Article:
Targeting of tumor-specific antigens is a promising strategy for delivering antitumor immunotherapy. The effectiveness of this approach remains controversial, however, as many vaccine trials have not demonstrated a consistent antitumor response or survival advantage despite increased tumor reactive cytotoxic T cells [102105]. One of the challenges facing therapy directed against single antigens is the ability of a tumor to alter its antigen expression profile, resulting in immune editing. Immune editing consists of three phases: elimination, equilibrium, and escape [106]. The elimination phase is maintained by immunosurveillance of cancer cells by both the innate and adaptive immune system [107109]. The equilibrium phase occurs when tumor cells survive the cytotoxic pressure exerted by immune cells. Finally, the escape phase results in uncontrolled tumor growth and often clinical manifestations of disease [106]. Often immune escape is preceded by mutations within cancer cells that facilitate immune evasion. For example, loss of HLA class I proteins [110, 111] and decreased response to IFN-γ [108, 112] have been described in adenomas of the lung and melanoma.

Another major challenge currently limiting antigen-targeted therapies is the inability to tailor therapy to an individual tumor’s antigen expression profile. The current classification scheme for glioma does not account for the molecular diversity of GBM. A new model for classification, reported by Verhaak et al., is a molecular classification of glioblastoma consisting of four clinically relevant tumor subtypes—classical, mesenchymal, proneural, and neural [113]. A comprehensive understanding of which antigens are present on each GBM subtype would allow for better targeted immunotherapy.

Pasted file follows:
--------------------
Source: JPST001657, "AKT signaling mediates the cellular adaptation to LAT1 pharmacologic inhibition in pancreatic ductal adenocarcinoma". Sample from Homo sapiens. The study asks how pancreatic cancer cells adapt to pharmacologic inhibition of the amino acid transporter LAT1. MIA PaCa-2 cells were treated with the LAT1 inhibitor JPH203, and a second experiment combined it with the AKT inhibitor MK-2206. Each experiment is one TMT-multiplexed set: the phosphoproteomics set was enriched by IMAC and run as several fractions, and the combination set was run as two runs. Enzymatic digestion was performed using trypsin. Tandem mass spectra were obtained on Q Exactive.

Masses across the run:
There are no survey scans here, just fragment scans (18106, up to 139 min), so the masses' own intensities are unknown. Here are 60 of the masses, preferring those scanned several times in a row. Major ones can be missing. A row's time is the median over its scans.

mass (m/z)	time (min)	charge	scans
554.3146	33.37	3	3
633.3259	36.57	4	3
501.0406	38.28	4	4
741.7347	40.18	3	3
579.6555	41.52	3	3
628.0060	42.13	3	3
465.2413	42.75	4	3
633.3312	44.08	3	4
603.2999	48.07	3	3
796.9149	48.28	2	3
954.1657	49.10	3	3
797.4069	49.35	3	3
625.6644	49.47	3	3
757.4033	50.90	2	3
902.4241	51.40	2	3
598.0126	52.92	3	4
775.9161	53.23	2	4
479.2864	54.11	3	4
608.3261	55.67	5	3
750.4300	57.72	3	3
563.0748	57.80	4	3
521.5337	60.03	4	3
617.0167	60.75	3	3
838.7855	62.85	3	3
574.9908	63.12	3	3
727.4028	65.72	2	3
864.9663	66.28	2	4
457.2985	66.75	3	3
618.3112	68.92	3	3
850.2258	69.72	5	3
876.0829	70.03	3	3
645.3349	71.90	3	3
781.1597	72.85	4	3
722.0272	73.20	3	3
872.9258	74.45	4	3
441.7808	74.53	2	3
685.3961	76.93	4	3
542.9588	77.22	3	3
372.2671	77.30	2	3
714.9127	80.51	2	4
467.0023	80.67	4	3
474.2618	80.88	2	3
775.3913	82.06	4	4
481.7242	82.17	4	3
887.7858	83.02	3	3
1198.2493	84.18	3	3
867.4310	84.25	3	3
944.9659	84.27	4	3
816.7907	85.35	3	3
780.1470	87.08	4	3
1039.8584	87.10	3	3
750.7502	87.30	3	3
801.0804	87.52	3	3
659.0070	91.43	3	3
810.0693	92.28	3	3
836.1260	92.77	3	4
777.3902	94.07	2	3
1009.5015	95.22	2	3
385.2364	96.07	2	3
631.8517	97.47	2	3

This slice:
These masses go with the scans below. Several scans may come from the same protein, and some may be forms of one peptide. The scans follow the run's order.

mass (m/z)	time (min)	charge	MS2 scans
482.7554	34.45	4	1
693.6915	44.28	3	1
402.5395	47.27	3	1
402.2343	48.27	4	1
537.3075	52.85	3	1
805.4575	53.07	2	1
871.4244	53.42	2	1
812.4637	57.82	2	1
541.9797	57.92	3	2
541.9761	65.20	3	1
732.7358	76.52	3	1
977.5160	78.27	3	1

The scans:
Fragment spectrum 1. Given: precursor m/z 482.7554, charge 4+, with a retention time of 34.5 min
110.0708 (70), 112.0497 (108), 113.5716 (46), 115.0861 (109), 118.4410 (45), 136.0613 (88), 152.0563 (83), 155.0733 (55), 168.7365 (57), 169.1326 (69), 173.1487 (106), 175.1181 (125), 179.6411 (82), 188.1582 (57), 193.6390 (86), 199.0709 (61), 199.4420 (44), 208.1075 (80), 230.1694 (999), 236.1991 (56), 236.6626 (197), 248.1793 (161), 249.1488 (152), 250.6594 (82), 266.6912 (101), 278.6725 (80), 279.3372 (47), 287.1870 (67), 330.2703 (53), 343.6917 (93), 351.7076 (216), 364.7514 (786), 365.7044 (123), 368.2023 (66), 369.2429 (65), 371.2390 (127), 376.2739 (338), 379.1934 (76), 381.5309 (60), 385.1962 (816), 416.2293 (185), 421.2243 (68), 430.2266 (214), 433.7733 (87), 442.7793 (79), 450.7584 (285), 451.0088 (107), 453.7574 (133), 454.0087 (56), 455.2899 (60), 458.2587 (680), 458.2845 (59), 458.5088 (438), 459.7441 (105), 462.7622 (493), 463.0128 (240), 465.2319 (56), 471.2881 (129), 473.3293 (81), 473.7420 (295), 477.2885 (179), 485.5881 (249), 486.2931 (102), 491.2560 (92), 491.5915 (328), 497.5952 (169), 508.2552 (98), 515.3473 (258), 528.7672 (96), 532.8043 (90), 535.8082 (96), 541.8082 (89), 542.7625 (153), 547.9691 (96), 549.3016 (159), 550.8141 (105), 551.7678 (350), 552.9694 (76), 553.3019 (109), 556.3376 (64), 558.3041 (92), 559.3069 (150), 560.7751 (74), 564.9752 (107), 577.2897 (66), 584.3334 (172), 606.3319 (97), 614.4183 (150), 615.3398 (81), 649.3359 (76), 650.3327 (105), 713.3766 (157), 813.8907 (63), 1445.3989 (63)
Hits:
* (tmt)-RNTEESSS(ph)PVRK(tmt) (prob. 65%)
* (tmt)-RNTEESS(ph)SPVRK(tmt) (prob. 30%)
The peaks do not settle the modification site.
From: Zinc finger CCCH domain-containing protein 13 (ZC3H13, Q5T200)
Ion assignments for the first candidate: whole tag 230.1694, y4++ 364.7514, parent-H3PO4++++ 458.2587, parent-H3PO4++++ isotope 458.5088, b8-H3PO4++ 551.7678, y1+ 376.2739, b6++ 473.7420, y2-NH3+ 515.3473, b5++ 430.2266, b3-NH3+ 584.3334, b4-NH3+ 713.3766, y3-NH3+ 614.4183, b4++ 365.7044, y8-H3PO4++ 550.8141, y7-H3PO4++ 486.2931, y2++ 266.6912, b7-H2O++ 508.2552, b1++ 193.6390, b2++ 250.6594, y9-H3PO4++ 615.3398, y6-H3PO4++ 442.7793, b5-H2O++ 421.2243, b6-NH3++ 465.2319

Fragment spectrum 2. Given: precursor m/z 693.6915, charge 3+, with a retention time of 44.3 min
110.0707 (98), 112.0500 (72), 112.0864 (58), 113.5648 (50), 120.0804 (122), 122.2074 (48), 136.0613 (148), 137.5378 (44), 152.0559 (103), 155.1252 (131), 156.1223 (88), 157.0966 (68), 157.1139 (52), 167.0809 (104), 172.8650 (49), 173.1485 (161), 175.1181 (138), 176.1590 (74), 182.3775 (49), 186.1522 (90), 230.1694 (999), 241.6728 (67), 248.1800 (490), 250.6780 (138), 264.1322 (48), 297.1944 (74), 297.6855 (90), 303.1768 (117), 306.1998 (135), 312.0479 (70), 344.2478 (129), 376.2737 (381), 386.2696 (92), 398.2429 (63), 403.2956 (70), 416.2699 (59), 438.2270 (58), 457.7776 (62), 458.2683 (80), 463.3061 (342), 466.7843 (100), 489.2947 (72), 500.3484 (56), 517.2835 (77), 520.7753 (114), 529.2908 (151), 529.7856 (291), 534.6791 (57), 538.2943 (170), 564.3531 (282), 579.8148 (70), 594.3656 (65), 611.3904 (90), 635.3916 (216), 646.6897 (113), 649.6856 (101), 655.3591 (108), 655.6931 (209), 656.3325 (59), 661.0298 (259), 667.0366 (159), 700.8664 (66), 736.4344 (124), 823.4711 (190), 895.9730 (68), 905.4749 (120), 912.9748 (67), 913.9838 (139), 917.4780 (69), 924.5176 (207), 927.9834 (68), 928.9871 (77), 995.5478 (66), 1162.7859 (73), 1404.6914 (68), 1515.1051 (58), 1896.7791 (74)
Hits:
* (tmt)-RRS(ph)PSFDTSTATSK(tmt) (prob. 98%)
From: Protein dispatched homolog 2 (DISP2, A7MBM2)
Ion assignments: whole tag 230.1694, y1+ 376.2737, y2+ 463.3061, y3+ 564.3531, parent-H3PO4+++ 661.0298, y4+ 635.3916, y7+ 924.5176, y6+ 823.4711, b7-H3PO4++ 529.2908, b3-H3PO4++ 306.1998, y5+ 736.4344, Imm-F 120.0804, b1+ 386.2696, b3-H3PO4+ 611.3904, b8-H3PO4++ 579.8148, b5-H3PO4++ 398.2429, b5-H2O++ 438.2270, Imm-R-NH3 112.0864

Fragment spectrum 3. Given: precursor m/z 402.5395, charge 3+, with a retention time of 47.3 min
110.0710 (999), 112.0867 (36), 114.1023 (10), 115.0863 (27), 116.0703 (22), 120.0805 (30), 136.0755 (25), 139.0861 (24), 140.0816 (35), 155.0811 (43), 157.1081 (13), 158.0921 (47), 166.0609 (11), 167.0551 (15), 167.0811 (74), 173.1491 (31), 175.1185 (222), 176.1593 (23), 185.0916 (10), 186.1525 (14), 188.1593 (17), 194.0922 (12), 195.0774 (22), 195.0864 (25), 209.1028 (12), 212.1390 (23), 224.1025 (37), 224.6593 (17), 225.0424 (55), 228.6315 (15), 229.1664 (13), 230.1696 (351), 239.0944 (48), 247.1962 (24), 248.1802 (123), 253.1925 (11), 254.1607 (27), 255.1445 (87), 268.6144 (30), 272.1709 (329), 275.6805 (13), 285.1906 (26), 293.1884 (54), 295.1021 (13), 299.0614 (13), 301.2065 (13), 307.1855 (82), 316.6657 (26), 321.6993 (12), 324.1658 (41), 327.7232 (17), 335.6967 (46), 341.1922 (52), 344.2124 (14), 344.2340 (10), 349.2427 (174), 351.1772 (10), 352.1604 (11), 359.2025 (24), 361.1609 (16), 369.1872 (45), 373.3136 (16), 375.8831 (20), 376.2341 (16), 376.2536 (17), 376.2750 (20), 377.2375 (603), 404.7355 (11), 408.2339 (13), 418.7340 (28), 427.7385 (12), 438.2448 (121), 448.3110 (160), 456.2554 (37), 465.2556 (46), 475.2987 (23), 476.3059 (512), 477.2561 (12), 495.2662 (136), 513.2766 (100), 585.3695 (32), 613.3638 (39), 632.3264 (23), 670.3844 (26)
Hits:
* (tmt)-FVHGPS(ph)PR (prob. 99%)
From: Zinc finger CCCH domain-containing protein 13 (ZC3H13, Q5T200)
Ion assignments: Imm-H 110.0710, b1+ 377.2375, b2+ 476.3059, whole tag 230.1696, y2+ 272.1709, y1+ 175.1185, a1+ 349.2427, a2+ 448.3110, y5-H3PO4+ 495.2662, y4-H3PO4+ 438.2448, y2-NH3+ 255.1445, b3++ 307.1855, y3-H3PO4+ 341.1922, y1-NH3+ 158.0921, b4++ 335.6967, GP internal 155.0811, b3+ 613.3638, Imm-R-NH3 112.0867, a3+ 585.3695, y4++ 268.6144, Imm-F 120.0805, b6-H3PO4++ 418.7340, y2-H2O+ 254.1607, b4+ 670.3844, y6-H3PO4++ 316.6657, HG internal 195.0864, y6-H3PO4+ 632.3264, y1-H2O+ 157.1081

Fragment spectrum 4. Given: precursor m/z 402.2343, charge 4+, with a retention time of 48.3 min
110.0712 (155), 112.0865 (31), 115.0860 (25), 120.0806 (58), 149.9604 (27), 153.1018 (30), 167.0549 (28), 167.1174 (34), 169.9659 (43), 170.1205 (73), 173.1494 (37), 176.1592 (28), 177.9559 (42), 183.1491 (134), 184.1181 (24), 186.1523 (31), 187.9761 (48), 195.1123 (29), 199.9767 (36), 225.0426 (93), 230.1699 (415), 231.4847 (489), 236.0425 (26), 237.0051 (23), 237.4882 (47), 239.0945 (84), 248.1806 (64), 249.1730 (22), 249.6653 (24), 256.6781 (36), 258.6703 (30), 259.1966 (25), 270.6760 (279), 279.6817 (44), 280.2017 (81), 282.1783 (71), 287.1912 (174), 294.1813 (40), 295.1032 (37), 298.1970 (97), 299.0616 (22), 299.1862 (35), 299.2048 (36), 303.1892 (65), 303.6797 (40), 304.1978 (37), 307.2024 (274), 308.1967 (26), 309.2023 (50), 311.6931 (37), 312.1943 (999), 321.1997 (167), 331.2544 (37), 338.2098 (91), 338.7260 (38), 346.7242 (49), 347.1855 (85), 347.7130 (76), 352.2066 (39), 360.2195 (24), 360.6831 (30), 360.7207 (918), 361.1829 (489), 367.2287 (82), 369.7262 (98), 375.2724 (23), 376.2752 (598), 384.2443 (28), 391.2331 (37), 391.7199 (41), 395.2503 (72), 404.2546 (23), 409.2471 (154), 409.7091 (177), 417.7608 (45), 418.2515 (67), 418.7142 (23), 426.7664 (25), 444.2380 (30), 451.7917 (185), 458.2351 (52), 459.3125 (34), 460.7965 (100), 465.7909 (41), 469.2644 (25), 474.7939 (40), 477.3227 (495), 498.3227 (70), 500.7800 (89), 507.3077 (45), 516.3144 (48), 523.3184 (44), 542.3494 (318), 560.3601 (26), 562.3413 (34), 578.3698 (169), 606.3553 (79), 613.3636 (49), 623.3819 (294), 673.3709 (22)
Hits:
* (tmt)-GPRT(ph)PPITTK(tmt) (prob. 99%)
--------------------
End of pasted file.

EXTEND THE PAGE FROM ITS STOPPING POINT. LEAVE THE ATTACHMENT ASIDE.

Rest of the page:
2.3.1. EGFRvIII

The epidermal growth factor receptor vIII (EGFRvIII) is a truncated form of the wild-type EGF receptor [114, 115] and is an attractive antigen for immunotherapy because it is not expressed by normal brain and leads to enhanced tumorigenicity of the EGFRvIII-expressing cell [116]. This truncated protein is constitutively active despite its inability to bind extracellular ligand [117]. Efforts to target EGFRvIII, however, have been significantly hampered by immune editing [106]. For example, unpublished data from CDX-110 clinical trials reported the EGFRvIII antigen was not expressed on recurrent tumors in 20/23 patients who had been initially treated with the EGFRvIII vaccine [25].

The novel EGFRvIII epitope exists extracellulary and is a prime target for monoclonal antibody recognition [118, 119], which stimulates antitumor cytotoxic T cell maturation. EGFRvIII-specific titers are not found in normal volunteers, but are present in patients with EGFRvIII-expressing cancers, such as adenocarcinomas and gliomas [120, 121]. Early animal studies using vaccination strategies against EGFRvIII reported increased numbers of tumor-infiltrating CD4+, CD8+, natural killer (NK) cells, and macrophages as well as a dramatic increase in survival [119, 122125].

These promising preclinical results lead to early-phase I studies looking at the use of vaccine strategies against the EGFRvIII peptide. The first study for malignant gliomas was the Vaccine for Intra-Cranial Tumors I (VICTOR1). In this study, autologous mature dendritic cells were pulsed with 500 ug of PEPvIII, which was conjugated with keyhole limpet hemocyanin (KLH). Following surgical resection and completion of radiation therapy, all patients were vaccinated three times; the first three patients were dosed with 3 × 107 mature DCs per vaccine while the remaining patients were dosed with one third of their DCs per injection. No serious adverse events were reported and immunological responses were detected ex vivo. For patients with GBM, the median time to progression (TTP) was 46.9 weeks and median survival was 110.8 weeks. These results compare favorably with patients treated with resection site carmustine wafers [126] or temozolamide [1, 121].